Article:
Like many Americans I went to The Daily Mail (via The Drudge Report) to find out what happened in the British elections.
More and more Americans are using the DM as the source for news about America. Based on their ability to read the U.S. more or less correctly in many respects, why wouldn’t the same hold true for what they had to say about their own?
Poor UKIP is Trashed
I was disappointed but not tee-totally surprised by UKIP’s poor showing. I don’t pretend to understand another country’s politics, but UKIP seemed to have what would be in America a kind of third-party aura…in the U.S. if energy for a third party ever gets going, it seems to flatten out at less than twenty percent and is a boon for the Democrats. It would appear, at least here, that such rump efforts pick up the Right’s outliers who either stay home or hold their nose and vote “Republican”. But UKIP didn’t even do that well. Sad.
No doubt my feeling regarding UKIP is off the beam, but that’s what it looks like to an outsider. It would be good to have some input from people who were hoping for a better showing for UKIP.
And the surprising strength of the Scottish National Party demonstrates – to Americans – the growing desire for nationalism/regionalism in Anglo countries everywhere. One can’t have that in England, of course, since the powers that be made sure that any British nationalism is darkened and tainted for the foreseeable future.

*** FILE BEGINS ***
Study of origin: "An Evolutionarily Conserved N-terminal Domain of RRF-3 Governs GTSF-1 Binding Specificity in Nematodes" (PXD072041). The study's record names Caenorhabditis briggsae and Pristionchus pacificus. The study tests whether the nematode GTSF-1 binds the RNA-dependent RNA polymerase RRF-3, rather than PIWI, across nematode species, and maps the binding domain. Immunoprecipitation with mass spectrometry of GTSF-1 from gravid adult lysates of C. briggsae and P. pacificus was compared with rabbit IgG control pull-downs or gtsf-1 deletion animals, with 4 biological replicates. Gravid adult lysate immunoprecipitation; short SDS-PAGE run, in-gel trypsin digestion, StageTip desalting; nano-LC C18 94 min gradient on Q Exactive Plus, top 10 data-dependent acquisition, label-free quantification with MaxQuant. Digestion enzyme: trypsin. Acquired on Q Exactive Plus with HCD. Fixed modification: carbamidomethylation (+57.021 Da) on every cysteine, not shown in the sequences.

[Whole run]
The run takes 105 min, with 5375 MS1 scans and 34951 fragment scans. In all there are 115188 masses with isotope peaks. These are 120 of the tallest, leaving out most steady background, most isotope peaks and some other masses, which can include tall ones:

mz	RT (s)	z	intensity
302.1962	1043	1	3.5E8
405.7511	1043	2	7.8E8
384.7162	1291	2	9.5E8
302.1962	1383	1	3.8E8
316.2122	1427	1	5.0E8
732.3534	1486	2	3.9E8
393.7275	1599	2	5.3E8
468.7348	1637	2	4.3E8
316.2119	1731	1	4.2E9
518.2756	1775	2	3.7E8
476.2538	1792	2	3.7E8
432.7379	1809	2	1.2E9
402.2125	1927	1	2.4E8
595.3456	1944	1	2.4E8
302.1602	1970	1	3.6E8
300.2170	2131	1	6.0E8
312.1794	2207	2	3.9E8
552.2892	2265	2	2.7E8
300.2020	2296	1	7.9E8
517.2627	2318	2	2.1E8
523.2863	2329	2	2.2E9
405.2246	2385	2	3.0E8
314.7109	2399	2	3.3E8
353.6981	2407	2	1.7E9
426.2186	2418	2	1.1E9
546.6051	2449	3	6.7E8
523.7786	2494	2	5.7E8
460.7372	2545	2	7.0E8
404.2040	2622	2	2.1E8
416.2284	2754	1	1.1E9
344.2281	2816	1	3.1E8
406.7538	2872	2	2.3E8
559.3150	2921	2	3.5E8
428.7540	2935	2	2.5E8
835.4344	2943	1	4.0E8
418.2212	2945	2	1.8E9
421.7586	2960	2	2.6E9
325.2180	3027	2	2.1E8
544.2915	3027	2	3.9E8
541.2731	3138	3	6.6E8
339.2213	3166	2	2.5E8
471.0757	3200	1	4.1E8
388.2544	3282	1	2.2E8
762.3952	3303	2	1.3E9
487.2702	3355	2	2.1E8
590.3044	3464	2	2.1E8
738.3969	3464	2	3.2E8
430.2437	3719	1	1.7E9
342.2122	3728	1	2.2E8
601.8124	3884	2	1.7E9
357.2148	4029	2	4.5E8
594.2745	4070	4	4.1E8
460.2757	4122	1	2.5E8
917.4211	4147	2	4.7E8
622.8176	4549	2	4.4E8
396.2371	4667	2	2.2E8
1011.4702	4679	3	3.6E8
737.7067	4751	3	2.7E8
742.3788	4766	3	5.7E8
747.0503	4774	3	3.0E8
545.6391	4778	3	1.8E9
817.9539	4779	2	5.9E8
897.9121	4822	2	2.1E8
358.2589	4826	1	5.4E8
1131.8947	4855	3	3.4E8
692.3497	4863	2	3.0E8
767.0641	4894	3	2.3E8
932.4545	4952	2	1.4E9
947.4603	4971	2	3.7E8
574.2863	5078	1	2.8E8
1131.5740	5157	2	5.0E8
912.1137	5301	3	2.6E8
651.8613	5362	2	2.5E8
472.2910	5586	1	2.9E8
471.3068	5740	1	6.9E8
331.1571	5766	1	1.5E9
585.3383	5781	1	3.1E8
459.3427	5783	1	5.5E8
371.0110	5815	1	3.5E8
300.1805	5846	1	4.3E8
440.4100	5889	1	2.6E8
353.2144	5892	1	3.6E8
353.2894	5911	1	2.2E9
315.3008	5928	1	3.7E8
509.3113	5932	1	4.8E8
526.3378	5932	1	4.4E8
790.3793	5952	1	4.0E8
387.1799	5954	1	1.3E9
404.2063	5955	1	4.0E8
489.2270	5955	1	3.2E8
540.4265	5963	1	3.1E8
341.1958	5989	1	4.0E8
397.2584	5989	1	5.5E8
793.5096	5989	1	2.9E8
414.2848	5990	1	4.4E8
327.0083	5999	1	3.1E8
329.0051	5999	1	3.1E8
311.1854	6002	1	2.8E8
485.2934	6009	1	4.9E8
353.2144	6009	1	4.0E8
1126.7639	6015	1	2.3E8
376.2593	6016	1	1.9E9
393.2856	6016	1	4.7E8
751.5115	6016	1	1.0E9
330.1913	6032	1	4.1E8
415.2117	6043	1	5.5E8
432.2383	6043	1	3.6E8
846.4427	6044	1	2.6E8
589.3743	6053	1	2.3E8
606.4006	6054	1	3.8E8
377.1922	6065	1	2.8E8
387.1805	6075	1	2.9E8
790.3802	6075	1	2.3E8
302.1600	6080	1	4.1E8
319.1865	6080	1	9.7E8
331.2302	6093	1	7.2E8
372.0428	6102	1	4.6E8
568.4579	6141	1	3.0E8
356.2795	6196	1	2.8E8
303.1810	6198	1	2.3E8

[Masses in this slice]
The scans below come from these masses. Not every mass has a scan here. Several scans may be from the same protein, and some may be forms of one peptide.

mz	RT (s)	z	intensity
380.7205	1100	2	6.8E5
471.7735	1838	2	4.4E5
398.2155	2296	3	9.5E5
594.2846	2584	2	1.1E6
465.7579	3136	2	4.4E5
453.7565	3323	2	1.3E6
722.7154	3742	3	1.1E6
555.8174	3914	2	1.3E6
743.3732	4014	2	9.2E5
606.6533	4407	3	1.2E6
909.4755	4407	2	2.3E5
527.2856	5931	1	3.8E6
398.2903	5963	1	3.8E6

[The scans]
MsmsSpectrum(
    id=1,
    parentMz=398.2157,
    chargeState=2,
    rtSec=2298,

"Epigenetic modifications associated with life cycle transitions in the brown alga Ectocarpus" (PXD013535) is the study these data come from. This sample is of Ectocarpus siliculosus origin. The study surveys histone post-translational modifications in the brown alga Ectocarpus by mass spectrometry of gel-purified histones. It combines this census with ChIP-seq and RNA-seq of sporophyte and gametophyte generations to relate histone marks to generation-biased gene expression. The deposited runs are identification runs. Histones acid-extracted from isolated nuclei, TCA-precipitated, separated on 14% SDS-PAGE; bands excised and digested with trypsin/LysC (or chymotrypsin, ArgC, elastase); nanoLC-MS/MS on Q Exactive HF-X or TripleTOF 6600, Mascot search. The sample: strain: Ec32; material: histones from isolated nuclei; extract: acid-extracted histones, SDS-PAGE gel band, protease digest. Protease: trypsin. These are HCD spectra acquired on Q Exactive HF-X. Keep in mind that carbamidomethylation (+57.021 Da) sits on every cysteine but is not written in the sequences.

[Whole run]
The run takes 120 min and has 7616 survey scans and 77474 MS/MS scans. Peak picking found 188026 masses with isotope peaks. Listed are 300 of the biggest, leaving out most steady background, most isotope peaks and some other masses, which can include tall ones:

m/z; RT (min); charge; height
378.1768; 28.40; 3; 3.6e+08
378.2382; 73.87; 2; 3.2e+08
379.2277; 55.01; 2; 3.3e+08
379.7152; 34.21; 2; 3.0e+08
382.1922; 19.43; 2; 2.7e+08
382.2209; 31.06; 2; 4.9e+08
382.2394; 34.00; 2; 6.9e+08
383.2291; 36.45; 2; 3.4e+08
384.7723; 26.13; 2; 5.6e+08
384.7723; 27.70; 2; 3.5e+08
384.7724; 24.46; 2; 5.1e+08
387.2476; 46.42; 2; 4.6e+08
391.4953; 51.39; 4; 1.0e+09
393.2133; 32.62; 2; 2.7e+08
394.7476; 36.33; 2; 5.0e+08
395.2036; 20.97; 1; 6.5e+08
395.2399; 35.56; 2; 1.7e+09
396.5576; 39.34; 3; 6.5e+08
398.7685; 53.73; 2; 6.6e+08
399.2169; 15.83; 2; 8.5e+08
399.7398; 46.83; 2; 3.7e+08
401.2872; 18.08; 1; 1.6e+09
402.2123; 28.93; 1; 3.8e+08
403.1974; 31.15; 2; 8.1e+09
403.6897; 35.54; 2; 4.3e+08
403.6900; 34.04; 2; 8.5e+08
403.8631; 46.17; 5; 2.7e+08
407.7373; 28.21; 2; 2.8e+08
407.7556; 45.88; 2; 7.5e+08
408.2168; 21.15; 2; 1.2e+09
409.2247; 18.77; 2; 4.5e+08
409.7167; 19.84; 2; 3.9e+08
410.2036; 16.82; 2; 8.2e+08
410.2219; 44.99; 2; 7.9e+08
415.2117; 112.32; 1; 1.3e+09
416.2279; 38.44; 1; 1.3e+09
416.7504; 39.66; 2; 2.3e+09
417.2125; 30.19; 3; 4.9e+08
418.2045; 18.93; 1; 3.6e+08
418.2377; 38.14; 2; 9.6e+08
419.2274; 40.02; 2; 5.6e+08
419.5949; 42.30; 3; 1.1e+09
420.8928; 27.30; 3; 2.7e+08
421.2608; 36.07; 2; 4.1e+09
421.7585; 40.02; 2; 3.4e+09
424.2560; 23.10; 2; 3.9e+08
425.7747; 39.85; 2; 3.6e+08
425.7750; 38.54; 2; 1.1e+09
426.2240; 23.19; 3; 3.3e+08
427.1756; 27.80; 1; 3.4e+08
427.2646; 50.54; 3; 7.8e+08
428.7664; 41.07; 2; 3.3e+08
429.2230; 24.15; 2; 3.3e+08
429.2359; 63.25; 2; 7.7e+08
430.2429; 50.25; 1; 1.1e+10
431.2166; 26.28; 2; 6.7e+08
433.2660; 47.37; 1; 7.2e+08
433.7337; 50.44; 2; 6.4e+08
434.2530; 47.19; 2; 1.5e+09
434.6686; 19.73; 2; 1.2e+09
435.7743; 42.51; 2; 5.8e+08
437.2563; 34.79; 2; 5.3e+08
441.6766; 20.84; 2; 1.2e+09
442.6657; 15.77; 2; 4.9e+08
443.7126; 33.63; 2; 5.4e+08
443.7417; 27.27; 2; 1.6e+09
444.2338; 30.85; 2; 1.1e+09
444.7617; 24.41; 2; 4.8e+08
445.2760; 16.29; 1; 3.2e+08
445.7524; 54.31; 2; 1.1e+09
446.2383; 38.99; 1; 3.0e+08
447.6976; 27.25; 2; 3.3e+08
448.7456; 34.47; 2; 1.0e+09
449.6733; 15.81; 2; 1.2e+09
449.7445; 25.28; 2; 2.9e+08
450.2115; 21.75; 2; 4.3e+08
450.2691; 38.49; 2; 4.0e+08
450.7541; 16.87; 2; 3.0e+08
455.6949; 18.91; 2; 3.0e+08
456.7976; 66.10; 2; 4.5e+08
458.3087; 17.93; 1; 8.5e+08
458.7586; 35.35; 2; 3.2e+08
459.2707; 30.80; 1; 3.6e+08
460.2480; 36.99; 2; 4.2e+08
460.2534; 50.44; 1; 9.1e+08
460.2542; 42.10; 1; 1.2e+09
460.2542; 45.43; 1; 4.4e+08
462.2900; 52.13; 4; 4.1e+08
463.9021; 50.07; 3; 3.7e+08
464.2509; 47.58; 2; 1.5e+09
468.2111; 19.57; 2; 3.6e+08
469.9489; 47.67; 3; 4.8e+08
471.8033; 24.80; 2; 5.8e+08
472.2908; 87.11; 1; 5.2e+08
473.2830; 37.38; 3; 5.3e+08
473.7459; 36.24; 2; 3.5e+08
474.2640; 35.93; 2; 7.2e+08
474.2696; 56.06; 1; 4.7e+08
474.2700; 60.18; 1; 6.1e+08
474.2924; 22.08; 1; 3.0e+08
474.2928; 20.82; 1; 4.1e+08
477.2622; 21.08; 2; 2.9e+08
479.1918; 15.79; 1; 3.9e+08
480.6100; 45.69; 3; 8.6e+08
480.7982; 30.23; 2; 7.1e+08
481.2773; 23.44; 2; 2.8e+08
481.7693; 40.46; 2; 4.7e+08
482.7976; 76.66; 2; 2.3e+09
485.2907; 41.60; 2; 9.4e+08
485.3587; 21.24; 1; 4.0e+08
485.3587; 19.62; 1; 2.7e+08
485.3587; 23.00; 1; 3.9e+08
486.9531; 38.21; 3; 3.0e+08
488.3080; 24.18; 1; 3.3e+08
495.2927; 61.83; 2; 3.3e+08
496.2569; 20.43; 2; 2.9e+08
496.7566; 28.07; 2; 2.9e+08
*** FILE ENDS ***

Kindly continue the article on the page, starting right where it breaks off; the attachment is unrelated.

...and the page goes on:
This is much the same way that crony corruption here keeps searching frantically under the bed for any sign of racism in the Tea Parties…so far, failing miserably but it doesn’t matter since they’re well-funded to keep trying and some of the fecal matter sticks for those who don’t pay attention.
Even though the race is over, evidently Cameron is still in promise mode: He did say somewhere or other that he’s willing to have a referendum on England’s participation in the EU. Given how the British electorate were damnably lied to before regarding this right to decide, I’m skeptical about that promise.